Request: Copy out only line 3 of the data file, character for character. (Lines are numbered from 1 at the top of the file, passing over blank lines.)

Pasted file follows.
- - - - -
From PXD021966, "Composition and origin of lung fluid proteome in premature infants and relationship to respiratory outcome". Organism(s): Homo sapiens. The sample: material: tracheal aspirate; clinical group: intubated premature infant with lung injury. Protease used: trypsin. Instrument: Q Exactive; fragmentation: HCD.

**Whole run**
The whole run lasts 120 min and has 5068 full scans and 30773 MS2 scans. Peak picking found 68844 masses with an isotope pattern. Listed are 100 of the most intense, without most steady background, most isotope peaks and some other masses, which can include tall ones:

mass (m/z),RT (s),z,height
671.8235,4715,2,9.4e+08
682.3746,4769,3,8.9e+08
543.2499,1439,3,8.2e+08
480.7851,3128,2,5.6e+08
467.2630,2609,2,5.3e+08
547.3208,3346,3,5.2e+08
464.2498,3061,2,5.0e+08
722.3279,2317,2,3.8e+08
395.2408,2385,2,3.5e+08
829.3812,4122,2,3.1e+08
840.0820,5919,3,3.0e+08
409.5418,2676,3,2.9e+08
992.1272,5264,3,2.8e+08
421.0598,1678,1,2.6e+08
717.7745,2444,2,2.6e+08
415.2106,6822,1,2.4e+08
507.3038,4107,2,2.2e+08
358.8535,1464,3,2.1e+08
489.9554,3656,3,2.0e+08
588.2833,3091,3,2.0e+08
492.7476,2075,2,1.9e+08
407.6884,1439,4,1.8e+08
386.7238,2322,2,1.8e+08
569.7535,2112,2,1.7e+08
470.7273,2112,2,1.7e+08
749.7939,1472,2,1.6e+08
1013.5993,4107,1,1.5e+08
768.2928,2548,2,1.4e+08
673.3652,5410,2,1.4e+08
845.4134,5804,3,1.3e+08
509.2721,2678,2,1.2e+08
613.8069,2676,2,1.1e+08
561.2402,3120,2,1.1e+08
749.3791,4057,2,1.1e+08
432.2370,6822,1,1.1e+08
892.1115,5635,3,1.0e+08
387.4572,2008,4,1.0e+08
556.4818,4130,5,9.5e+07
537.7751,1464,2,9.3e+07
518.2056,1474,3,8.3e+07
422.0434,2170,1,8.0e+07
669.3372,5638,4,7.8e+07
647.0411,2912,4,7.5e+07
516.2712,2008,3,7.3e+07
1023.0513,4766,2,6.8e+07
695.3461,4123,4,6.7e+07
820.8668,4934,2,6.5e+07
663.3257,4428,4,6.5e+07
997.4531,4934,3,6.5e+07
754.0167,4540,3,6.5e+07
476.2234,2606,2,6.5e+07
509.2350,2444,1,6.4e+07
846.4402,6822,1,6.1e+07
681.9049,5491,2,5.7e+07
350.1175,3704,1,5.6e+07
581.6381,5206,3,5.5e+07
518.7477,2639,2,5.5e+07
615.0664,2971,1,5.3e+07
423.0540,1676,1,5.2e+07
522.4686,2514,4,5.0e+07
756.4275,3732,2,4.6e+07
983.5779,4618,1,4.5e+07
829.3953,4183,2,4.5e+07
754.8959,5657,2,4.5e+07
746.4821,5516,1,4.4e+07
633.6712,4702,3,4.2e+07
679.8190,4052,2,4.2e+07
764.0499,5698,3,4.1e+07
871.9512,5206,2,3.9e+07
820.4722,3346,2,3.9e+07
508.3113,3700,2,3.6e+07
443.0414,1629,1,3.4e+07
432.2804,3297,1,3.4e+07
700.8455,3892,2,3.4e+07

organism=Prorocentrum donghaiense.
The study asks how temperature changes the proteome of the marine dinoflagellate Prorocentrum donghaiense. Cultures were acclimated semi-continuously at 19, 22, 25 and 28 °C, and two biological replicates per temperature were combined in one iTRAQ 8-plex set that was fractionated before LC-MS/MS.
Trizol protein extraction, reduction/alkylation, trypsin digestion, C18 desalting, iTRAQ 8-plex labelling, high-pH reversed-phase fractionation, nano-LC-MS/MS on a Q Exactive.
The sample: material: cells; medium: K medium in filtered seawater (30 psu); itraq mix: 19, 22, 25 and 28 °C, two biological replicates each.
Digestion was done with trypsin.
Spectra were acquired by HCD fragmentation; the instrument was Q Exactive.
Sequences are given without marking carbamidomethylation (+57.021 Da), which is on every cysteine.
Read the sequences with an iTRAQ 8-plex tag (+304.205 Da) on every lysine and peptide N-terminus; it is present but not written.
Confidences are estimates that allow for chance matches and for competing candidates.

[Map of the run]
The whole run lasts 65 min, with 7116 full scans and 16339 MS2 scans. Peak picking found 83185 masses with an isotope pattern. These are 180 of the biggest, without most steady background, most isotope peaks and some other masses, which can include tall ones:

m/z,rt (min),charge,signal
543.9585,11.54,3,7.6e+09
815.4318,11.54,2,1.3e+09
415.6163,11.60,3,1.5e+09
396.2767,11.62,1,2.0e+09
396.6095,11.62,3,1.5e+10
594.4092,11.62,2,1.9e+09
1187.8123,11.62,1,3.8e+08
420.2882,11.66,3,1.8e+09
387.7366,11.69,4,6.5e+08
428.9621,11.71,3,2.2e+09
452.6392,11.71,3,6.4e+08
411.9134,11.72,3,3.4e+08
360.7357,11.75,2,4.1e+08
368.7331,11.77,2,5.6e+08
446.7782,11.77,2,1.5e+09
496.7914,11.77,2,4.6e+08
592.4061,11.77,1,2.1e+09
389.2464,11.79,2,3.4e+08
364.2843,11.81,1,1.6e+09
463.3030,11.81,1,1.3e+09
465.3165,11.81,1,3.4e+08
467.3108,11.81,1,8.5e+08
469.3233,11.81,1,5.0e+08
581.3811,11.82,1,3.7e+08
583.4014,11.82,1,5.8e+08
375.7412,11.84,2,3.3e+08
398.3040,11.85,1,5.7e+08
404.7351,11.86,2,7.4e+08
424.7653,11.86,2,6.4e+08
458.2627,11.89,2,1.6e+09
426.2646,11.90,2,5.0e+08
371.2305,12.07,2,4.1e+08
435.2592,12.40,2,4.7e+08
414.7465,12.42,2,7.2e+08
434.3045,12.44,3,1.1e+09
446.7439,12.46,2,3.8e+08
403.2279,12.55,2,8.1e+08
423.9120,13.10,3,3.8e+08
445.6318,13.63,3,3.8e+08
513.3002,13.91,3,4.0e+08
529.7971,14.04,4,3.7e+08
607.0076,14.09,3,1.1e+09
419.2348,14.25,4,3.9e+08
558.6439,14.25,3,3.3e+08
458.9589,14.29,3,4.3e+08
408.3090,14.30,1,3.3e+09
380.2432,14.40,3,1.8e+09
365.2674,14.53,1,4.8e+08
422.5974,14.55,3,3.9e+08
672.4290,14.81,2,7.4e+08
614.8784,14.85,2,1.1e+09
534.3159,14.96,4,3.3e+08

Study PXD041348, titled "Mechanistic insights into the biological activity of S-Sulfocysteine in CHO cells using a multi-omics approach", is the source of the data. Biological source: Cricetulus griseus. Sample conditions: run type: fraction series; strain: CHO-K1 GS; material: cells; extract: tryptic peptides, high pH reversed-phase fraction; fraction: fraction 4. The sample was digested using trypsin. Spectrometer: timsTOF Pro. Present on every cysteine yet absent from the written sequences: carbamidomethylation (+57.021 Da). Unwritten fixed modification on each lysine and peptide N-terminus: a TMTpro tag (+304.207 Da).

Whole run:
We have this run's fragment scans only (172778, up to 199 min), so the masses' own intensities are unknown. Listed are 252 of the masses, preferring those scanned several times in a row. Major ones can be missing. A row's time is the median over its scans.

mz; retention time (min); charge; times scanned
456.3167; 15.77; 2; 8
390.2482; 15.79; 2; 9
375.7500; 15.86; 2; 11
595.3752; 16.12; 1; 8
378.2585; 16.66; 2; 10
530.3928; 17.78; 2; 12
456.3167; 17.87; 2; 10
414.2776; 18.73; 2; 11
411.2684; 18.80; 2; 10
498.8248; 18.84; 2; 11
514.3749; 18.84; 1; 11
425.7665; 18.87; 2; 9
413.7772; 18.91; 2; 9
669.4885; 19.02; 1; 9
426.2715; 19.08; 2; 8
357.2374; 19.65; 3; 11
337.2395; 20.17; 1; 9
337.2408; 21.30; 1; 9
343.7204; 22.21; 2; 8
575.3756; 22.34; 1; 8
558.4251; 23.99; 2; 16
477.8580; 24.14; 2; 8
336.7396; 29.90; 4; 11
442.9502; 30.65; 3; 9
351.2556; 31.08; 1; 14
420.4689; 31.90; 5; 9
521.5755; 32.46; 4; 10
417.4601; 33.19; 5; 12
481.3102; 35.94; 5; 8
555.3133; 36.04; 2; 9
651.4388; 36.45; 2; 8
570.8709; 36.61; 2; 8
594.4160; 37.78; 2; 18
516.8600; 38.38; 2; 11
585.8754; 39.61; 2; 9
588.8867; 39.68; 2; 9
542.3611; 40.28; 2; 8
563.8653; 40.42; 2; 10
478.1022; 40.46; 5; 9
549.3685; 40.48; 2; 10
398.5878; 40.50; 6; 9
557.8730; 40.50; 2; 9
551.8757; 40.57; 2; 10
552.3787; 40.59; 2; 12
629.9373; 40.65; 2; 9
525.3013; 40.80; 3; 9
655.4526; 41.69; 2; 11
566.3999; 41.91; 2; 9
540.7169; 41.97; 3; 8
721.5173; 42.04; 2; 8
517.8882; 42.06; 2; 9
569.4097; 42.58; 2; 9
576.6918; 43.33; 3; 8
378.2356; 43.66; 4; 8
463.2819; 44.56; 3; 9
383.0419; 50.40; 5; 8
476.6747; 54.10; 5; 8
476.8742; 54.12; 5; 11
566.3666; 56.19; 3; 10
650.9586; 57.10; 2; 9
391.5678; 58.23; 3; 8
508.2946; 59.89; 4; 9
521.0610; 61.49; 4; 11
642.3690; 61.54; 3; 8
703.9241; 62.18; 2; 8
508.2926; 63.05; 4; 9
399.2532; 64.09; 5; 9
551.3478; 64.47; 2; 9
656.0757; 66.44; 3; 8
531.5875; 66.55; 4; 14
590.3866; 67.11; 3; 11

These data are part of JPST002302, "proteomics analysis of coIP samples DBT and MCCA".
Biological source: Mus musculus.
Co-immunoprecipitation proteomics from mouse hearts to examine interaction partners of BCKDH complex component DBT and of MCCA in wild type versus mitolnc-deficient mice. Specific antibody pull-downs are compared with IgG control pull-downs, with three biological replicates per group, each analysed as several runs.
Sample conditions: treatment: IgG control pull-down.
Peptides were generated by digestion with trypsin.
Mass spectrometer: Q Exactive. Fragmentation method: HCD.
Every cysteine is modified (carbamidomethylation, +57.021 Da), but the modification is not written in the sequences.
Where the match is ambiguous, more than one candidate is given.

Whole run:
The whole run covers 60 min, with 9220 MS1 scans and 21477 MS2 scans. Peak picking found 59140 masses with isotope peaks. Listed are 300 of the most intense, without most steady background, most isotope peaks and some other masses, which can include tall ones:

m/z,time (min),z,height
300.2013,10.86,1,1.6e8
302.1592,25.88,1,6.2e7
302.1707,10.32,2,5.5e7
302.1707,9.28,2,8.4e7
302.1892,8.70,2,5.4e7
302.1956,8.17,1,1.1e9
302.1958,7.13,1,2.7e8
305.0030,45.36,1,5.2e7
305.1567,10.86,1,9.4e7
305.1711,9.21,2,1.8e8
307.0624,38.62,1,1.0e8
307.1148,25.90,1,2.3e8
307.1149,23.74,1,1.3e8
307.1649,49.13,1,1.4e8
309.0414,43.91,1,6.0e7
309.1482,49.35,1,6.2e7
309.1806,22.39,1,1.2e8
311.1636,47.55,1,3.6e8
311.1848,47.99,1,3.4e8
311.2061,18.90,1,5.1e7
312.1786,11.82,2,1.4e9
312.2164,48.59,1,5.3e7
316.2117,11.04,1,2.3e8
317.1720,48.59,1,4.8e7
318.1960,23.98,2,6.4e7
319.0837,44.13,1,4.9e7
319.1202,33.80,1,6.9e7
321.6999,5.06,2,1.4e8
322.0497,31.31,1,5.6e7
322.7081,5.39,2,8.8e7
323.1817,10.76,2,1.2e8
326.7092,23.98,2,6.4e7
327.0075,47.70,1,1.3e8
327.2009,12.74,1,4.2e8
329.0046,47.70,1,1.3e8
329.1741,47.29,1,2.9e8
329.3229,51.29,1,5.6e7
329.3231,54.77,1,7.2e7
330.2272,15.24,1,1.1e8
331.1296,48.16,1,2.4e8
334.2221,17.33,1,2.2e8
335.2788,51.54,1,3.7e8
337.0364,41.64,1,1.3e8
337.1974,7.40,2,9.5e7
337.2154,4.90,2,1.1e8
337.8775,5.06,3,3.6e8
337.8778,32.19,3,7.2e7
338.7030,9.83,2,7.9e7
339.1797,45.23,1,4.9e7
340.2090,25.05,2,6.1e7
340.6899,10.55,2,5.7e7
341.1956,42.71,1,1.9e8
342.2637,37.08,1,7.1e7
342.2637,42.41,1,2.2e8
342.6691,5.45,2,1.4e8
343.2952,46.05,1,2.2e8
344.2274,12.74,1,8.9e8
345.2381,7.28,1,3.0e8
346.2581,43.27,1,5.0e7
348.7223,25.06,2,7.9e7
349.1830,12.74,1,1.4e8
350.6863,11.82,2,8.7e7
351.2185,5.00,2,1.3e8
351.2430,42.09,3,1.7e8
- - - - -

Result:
The whole run lasts 120 min and has 5068 full scans and 30773 MS2 scans. Peak picking found 68844 masses with an isotope pattern. Listed are 100 of the most intense, without most steady background, most isotope peaks and some other masses, which can include tall ones: